MRI uses a powerful magnet, radio waves, and a computer to produce images. These images help to evaluate how well areas of the body are functioning and to detect and treat different medical conditions.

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A CT scan quickly takes multiple images of internal organs, soft tissue, and other body parts. These images are then used to diagnose cancer and other internal diseases.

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Women’s Health goes beyond screening mammograms. Exams like DEXA bone density tests, OB Ultrasounds, and Breast Biopsy play a vital role in preventative health care.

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Bone Densitometry (DEXA)

Osteoporosis is a disease in which bone density decreases, making bones brittle and prone to fractures. It is estimated that at age 50, a woman has nearly a 50% chance of developing an osteoporotic fracture during her remaining lifetime. A woman’s lifetime risk of hip fracture alone is equal to the combined risk of developing breast, uterine, and ovarian cancer—and up to 20% more women who suffer hip fractures die within one year of the fracture than those of a similar age who haven’t suffered a hip fracture. It is therefore important to identify those women who are at risk for developing osteoporosis.


Procedure Description

DEXA Dual Energy X-ray Absorptiometry (DEXA) is the most accurate and advanced test available for measuring bone density (strength). Its results are reproducible, therefore allowing measurements to be taken over time showing progression of disease or improvement in bone density due to treatment. Minimal radiation (less than 1/20 of a chest x-ray) is used to determine the bone density of the spine, hip or wrist. A DEXA test is more sensitive than ordinary x-rays, more accurate than heel measurements and can diagnose bone loss at an earlier stage. Safe and painless, the 10-minute DEXA scan is the most reliable test to determine even the earliest stages of bone loss associated with osteoporosis.


The DEXA machine has a large table with a large arm attached over the top of the table. The patient lies down on the table and the arm scans over the patient’s body while images are taken and sent to a computer screen.


A report will be sent to your doctor in a timely manner.



  • More than 10 million Americans have osteoporosis.
  • Four out of five of them are women.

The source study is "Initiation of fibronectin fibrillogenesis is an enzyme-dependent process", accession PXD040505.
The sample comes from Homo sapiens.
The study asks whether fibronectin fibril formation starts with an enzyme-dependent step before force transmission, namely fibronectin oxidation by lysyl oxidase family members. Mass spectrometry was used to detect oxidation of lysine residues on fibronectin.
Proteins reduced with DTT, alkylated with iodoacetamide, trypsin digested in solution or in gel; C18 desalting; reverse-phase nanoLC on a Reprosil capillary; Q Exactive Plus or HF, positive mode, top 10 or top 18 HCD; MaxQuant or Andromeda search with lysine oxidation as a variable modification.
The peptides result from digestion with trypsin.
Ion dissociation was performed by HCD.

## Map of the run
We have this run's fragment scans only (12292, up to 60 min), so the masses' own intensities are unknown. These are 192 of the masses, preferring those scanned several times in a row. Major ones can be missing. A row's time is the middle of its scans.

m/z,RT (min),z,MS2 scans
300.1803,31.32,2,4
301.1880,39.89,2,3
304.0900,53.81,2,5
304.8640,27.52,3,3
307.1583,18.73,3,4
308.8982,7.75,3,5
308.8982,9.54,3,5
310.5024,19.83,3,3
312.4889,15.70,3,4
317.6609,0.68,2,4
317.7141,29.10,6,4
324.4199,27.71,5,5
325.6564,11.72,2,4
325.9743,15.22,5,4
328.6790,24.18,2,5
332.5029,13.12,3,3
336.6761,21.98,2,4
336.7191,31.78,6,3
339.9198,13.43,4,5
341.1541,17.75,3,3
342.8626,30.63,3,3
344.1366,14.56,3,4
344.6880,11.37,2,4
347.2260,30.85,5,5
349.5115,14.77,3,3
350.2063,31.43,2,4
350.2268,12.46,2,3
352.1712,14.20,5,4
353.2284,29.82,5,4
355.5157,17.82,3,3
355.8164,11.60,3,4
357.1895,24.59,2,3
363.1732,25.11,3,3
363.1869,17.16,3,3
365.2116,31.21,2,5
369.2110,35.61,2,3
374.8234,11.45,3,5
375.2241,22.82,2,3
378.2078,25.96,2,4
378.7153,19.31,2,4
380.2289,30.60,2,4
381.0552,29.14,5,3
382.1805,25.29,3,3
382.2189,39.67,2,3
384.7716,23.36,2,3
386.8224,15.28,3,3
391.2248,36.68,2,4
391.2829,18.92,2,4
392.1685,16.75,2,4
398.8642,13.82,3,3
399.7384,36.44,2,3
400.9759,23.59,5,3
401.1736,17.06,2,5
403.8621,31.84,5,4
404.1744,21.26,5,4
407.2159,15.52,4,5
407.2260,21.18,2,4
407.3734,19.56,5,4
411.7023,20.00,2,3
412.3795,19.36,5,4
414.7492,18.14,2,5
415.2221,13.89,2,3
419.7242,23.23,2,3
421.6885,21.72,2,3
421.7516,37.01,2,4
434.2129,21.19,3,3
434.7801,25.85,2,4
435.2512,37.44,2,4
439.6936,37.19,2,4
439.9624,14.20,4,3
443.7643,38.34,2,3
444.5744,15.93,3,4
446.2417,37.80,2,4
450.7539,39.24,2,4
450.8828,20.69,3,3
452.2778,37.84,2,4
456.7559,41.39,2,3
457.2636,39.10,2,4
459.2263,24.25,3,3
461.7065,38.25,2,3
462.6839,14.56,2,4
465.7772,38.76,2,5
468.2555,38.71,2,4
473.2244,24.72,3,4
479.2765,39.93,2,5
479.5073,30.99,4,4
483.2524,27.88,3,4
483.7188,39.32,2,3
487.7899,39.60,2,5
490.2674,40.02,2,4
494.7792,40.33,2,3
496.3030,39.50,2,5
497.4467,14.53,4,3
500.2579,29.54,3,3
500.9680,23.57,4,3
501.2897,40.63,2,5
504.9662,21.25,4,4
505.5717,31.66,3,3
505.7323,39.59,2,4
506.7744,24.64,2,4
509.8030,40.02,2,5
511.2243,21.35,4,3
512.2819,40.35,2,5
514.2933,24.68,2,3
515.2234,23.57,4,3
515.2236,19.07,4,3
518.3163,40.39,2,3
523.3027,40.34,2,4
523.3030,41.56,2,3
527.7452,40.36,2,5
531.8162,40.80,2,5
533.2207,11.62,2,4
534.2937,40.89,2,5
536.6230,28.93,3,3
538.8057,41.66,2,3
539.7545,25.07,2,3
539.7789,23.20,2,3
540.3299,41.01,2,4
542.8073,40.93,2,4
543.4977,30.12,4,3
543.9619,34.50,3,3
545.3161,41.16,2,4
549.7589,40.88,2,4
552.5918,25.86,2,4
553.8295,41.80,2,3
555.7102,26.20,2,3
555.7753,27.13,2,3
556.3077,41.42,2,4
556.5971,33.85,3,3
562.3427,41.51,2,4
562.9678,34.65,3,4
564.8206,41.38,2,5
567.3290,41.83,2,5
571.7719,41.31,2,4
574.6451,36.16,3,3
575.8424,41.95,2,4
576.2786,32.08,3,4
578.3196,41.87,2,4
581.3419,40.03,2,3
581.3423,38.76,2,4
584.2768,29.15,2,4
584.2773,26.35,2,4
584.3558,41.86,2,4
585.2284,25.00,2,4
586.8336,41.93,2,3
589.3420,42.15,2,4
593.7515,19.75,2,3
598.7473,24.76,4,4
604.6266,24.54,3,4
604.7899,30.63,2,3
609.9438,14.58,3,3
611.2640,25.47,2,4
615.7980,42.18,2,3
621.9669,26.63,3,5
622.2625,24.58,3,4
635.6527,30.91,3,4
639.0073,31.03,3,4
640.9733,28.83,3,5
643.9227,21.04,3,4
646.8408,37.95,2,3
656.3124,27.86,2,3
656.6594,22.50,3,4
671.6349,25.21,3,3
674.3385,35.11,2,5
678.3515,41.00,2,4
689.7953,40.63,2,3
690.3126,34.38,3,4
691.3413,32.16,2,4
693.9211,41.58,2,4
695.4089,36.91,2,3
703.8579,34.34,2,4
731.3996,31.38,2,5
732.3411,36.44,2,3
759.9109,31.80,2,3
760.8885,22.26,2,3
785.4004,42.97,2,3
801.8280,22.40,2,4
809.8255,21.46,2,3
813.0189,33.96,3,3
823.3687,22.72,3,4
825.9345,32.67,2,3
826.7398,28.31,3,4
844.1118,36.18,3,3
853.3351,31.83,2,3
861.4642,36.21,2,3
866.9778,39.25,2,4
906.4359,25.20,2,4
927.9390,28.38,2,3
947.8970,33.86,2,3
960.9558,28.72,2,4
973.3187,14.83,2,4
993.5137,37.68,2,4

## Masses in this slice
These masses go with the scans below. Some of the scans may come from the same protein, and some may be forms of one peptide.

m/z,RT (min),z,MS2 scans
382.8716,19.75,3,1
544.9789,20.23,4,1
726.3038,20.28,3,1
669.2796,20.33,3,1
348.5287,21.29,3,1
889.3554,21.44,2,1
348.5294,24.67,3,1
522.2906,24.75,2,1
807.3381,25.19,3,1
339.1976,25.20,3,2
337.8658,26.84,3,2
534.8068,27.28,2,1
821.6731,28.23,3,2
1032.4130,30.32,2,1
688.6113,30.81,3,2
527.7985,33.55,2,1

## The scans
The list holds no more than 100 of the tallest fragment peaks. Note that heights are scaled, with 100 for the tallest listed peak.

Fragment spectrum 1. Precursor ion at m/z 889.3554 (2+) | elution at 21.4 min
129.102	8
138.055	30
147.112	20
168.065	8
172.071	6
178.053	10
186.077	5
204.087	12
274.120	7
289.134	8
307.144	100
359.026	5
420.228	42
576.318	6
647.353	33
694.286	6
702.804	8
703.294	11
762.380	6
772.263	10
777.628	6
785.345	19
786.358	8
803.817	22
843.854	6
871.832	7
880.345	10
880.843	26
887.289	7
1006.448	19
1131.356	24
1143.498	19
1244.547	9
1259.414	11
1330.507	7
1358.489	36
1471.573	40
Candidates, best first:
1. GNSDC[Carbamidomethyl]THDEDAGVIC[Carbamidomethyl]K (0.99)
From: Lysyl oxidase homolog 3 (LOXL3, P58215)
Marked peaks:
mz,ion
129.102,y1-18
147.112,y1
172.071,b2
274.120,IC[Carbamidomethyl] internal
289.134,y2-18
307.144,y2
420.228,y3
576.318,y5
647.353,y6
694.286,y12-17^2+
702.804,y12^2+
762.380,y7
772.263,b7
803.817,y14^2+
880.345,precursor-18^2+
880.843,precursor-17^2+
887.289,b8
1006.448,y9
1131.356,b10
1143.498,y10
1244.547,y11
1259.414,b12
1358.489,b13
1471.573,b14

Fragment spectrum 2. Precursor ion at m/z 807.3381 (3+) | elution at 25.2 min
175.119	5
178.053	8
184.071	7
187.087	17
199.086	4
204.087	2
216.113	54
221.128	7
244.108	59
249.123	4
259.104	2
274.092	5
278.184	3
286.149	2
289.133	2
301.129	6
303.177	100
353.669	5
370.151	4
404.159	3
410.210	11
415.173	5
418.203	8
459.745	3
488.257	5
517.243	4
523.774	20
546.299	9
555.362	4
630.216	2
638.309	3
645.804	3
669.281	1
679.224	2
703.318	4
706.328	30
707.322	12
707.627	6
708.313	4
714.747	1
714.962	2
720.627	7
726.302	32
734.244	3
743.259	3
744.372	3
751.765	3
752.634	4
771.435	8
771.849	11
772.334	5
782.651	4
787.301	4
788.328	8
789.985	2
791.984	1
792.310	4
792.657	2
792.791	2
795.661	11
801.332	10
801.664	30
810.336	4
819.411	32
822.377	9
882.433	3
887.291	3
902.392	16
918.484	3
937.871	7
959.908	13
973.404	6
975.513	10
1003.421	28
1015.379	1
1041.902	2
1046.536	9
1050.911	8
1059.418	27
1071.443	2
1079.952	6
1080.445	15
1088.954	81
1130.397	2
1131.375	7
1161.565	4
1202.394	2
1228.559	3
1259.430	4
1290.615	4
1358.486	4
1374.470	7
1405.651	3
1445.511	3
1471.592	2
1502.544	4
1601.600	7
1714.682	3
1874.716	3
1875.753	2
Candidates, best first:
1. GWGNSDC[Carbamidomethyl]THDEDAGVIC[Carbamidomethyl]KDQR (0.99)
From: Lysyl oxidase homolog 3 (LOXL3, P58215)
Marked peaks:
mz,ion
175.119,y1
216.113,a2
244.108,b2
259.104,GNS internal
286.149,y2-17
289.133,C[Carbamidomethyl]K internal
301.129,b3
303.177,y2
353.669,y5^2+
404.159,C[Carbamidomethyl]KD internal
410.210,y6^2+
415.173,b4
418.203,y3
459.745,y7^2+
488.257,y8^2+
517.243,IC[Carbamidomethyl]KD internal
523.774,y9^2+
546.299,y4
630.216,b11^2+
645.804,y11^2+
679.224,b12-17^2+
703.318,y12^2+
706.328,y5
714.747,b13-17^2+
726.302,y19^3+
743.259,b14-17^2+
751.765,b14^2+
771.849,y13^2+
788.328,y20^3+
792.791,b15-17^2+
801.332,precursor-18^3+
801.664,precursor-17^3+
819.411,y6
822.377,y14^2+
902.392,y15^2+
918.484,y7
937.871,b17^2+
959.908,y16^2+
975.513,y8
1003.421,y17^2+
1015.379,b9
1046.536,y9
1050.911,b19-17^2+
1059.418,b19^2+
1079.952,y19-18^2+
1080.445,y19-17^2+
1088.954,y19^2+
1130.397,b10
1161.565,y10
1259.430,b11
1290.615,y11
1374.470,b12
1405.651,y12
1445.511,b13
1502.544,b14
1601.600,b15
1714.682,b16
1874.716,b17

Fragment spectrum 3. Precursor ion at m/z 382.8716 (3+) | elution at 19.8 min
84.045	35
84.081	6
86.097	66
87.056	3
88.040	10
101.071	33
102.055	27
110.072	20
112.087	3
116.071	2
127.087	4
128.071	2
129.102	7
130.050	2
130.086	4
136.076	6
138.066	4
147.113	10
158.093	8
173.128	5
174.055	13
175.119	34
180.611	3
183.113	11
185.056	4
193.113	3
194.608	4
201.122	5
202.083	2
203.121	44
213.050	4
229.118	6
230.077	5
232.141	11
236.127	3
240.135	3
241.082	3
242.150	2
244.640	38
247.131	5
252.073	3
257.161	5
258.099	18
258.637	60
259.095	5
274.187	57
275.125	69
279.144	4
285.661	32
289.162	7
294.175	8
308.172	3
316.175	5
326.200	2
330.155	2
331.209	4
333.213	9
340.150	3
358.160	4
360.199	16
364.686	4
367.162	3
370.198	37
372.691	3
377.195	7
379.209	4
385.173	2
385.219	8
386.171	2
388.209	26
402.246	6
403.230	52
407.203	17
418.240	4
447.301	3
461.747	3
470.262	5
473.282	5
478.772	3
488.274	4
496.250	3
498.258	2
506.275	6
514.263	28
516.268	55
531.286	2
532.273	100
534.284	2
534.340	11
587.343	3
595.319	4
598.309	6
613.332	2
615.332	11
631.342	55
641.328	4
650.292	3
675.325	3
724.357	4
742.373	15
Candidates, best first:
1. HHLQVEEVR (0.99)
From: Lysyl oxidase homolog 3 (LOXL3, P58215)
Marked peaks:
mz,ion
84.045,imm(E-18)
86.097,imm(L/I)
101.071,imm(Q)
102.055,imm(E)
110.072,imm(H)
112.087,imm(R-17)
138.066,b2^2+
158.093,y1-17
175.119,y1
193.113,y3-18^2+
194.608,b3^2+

• Osteoporosis is the cause of over 2 million fractures annually, including vertebral, hip, and wrist fractures.


For more information visit: WWW.RADIOLOGYINFO.ORG




What is Osteoporosis?

Osteoporosis is a disease in which bones become fragile and more likely to break. If not prevented or left untreated, osteoporosis can progress painlessly until a bone breaks. These broken bones, also known as fractures, most often occur in the hip, spine and wrist. Prevention and early treatment have a major role in reducing the risk of fractures from osteoporosis.

Unfortunately, osteoporosis is not often detected until a fracture occurs. These fractures can result in pain, height loss, possibly even permanent disability and dependence. There are a number of factors known to increase the risk of developing osteoporosis.


How is Bone Density Measured?

Bone mass can be measured using a simple, painless procedure called bone densitometry. This procedure uses a small amount of radiation to determine the bone density of the spine or hip. This test can also be used at intervals to determine the rate of bone loss.


How is the Bone Density Exam Done?

During the exam, you will be asked to lie on the table and breathe normally. A scanner will pass over your spine or hip. As the scanner moves, a dual beam of low energy x-ray passes through your body. This produces a very accurate measurement of your bone density. Most exams take about 20 minutes.


Patient Preparations for DEXA Exam

DEXA Bone Density

No calcium tablets, Tums or multivitamin tablets 24 hours before the exam.